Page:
As The Earth Turned

First-time director Bill Taylor turns in an epic sci-fi feature on a shoe-string budget

One only has to look to the success of recent events such as W5's Heroes and Legends convention in Belfast to see that Northern Ireland is fast becoming a haven for burgeoning science fiction talent.

The latest artist to emerge from this blossoming scene is Bangor-based film director, Bill Taylor. Shot over two and a half years on a bootlace budget, his first feature length film is entitled As The Earth Turned.

Before the debut screening at Belfast's Black Box, the audience are treated to the premiere screening of short film Looking For Al, from fellow Northern Irish director, Christopher Heath.

At just 15 minutes, this comedy short follows a group of young film fans as they travel from Belfast to Dublin in hope of tracking down and meeting legendary method actor, Al Pacino (who is in town for a screening of his Oscar Wilde based docu-drama, Wilde Salomé).

This light-hearted romp might not feature the finest camera work ever, and technical limitations render the audio extremely unclear in places. Its heart, however, is certainly in the right place, and there are plenty of laughs to be had.

I couldn't possibly reveal whether or not the intrepid adventurers get to meet the man responsible for roles such as Tony Montano and Michael Corleone, but he does at least appear in the film. Not a bad accolade for a first production.

As The Earth Turned director Bill Taylor works full-time as a web developer. Before the screening he reveals that he poured two years of his life into the production, which was completed in his spare time on virtually no budget.

It is staggering to see just how much Taylor has managed to accomplish with so little money and fairly basic equipment. The story revolves around protagonist Don Farrell (actor Damian McDonald) who is not just having a bad day, but a bad life.

A likeable everyman stuck in a dead-end job, Farrell wakes up after a night on the drink with a strange tattoo. At first he suspects it is part of an inebriated prank courtesy of his mop-haired, booze-hound accomplice Duffy (played excellently by Michael Smyth).

Soon, however, strange things start happening, and it becomes clear that the tattoo's origin is altogether more unusual. The next hour and a half is a classic sci fi action rollercoaster, with Farrell evolving from a nobody to the saviour of all humanity from an intergalactic evil force. 

As The Earth Turned wears its influences on its sleeves. There are many veiled (and not so veiled) references to films such as Terminator, Lethal Weapon, Pulp Fiction and in particular Star Wars.

While these homages are lots of fun (a cheer erupts from the audience at the appearance of an amazingly rendered hologram, not dissimilar to Princess Leia's message to Obi Wan Kenobi in Star Wars), the film is at its best when being original.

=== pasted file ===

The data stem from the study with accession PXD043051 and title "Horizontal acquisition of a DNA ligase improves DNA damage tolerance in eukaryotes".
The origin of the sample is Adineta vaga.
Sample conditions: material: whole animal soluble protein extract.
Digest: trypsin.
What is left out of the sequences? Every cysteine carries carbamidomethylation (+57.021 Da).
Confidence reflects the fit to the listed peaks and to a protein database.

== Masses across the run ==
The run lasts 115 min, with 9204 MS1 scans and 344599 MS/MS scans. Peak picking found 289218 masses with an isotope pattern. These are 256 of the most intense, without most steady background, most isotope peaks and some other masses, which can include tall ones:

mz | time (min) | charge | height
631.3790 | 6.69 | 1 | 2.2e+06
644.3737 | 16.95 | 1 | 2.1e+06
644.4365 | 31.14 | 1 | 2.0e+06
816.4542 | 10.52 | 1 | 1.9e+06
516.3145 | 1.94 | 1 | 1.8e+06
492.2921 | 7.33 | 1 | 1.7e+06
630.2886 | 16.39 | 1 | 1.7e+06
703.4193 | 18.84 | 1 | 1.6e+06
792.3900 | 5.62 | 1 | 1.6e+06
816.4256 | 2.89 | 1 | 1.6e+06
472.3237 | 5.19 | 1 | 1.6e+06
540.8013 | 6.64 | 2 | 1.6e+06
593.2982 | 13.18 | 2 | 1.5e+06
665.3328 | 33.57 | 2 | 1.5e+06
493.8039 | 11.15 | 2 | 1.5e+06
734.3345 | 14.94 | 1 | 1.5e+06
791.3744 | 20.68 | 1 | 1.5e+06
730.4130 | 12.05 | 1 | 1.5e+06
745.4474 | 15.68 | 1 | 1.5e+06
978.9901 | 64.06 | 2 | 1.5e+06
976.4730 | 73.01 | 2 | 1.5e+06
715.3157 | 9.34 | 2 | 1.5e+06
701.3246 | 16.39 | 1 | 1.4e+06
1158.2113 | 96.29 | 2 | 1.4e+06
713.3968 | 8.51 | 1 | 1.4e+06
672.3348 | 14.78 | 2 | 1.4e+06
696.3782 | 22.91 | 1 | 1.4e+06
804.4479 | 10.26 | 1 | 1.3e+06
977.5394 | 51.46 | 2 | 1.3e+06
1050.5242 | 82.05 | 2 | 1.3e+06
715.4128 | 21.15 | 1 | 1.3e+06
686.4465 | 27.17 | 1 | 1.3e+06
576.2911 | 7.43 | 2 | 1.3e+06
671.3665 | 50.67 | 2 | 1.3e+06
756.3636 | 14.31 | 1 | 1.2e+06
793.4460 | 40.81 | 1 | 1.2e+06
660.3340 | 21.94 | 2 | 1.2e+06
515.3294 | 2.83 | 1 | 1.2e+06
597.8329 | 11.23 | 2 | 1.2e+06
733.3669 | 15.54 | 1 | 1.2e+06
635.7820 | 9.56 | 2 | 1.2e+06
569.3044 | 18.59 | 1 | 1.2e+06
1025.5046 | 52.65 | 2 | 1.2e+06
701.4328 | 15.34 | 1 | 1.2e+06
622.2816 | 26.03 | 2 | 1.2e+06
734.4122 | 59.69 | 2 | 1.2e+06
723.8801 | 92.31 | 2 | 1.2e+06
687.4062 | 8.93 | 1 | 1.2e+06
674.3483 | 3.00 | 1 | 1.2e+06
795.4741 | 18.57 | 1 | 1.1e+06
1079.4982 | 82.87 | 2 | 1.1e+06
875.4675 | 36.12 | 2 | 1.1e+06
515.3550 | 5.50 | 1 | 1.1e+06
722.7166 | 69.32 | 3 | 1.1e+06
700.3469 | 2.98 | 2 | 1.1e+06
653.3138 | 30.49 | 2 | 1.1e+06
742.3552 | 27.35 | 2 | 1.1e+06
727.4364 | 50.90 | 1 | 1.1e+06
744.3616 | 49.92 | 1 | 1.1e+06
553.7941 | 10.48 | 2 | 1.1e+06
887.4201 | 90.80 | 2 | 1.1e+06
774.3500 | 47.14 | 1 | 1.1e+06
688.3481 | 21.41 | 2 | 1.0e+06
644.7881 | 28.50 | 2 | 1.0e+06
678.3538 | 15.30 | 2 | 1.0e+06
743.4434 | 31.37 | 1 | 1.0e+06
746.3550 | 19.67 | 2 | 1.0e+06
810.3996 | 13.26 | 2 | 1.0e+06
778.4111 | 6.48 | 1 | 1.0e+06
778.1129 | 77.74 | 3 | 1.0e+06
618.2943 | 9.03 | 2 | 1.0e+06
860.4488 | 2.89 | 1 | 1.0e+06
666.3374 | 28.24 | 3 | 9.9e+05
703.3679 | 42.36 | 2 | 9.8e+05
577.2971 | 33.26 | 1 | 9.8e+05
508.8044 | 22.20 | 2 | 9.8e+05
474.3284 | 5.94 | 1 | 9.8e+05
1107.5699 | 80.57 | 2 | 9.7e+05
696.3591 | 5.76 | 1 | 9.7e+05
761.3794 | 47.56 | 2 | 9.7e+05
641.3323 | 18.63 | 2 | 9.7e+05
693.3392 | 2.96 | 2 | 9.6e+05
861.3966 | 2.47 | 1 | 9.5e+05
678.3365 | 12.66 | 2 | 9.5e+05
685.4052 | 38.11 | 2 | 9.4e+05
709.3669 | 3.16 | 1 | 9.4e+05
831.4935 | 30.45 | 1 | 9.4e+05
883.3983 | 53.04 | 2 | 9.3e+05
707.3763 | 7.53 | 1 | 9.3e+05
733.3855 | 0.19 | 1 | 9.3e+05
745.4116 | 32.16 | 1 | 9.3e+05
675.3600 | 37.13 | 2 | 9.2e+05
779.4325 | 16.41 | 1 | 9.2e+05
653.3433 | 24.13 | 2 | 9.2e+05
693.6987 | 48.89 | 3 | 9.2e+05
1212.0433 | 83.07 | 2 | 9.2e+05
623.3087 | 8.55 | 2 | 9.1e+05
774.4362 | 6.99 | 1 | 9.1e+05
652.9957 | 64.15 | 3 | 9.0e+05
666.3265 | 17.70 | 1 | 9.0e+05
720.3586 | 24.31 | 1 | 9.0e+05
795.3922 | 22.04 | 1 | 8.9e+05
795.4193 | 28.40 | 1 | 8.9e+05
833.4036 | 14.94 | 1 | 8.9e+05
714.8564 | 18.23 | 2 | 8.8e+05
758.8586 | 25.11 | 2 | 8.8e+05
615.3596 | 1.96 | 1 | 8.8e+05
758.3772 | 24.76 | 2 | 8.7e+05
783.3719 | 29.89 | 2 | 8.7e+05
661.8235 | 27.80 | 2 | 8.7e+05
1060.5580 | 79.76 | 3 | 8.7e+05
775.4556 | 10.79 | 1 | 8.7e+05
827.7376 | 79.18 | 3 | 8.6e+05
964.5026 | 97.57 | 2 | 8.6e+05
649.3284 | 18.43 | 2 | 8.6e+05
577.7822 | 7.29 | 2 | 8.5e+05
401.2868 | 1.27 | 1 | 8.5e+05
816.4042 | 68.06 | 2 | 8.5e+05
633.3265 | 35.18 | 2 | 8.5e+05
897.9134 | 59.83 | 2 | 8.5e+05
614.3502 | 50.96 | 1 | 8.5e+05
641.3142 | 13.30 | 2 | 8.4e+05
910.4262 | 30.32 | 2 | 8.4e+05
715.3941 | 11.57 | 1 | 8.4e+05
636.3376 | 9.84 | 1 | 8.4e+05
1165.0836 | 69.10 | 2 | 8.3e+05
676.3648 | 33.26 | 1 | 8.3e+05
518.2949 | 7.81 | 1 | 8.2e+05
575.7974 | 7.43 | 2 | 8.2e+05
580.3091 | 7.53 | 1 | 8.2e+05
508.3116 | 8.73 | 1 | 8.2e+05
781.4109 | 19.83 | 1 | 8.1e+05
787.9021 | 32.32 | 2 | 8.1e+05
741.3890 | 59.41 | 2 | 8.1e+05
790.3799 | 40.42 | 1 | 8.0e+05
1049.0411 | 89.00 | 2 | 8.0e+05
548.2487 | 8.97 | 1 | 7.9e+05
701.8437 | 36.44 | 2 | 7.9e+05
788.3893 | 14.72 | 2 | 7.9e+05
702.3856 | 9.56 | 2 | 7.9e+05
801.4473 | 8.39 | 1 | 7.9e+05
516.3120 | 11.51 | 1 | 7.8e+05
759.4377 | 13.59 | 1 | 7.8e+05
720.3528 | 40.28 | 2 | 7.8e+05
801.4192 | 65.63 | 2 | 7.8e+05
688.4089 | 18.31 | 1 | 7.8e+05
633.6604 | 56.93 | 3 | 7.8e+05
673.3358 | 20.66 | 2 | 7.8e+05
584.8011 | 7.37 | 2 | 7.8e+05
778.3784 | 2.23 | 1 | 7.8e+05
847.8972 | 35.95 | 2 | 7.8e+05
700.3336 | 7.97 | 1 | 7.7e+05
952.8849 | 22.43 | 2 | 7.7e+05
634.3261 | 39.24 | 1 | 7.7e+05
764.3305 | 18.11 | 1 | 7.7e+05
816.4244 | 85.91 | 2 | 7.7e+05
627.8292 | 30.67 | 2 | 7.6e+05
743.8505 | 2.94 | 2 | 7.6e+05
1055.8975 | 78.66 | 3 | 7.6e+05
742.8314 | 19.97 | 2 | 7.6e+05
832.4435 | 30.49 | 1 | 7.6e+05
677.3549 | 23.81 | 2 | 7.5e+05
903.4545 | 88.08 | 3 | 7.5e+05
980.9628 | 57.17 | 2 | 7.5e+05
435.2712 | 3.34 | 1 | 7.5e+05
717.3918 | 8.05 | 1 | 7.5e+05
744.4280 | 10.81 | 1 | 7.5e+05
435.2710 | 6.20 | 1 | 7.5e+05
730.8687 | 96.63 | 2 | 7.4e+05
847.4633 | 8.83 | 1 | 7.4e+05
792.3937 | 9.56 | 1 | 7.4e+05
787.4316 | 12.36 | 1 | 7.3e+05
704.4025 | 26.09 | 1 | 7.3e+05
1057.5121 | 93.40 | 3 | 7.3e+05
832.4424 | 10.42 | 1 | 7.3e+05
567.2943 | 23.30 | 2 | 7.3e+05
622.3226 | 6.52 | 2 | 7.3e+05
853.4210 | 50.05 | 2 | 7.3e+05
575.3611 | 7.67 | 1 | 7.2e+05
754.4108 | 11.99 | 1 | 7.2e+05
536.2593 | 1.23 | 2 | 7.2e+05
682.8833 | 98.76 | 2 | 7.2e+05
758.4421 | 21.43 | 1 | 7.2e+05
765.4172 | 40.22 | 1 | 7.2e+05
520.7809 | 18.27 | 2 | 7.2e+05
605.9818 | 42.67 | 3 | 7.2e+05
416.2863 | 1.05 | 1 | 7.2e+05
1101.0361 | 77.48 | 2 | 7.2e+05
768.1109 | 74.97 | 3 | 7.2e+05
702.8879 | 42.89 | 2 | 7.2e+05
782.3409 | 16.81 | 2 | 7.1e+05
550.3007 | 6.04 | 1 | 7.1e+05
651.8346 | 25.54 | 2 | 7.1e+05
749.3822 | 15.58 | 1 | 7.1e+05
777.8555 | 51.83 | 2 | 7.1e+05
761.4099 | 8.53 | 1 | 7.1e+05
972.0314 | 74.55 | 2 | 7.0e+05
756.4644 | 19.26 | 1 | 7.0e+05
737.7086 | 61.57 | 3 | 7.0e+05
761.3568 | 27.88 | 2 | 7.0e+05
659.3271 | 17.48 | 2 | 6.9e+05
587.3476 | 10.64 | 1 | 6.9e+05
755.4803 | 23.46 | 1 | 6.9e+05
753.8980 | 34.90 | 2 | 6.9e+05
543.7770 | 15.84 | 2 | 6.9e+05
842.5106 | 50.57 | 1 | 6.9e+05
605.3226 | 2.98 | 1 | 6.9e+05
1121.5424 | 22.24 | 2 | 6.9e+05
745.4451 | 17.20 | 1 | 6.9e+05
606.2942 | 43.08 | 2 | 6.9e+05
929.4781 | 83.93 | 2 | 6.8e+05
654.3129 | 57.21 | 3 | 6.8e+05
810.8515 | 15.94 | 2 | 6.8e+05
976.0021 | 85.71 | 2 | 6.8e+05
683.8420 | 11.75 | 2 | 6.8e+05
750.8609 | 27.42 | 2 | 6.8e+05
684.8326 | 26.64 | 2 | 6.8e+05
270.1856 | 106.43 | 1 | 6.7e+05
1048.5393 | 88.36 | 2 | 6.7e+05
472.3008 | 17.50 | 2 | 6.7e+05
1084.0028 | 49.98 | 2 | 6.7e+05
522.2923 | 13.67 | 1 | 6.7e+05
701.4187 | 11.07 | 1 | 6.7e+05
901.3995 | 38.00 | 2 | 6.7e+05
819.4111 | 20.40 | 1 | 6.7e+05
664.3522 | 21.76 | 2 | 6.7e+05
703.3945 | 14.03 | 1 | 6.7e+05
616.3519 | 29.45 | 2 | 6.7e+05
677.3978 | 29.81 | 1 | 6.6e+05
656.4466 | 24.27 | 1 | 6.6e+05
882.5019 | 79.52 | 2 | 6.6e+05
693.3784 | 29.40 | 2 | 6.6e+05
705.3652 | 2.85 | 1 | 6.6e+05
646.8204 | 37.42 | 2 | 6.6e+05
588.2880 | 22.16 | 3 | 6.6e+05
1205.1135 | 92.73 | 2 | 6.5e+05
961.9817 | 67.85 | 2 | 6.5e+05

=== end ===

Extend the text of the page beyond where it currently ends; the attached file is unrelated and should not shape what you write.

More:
Taylor expertly manages to blend the worlds of mundane suburbia with interplanetary disaster. It evokes the feeling of classic Twilight Zone and Doctor Who episodes as well as Alex Cox's cult classic Repo Man, with a refreshingly unique Northern Irish slant.

Ambitious special effects contrast excellently with darkly humorous shots of the depressing chicken processing factory in which Farrell works. And while there is no mention of the Troubles, a religious subtext is present if you go looking for it, and the Belfast banter is consistently funny.

Taylor's technical and directorial chops are similarly impressive. He pushes his miniscule budget to breaking point with ambitious action scenes, aided with special effects added in post production (a job which took nearly a year in itself).

Constructing such an epic project on little more than sheer determination is reminiscent of Comber's acclaimed horror gurus the Spence Brothers. They have always been firm believers that film-makers do their best work with no money – forced to rely on imagination to come up with the goods.

All cast members turn in stellar performances, but Robert Render's pitch perfect portrayal of the trench-coated resistance leader stands out. As does Denese McCready, who plays no fewer than three roles. The tale of a working class hero stepping up to the plate is a well worn one, but Taylor's clear gift for storytelling ensures that his take on it doesn't slip too deeply into the realm of cliché.

A unique film from an extremely promising new director, As The Earth Turned is a testament to just what can be achieved with little more than imagination, determination and a large helping of blood, sweat and tears. It may not have been the easiest ride getting there but, as the tagline of the film states, nothing worthwhile is ever simple.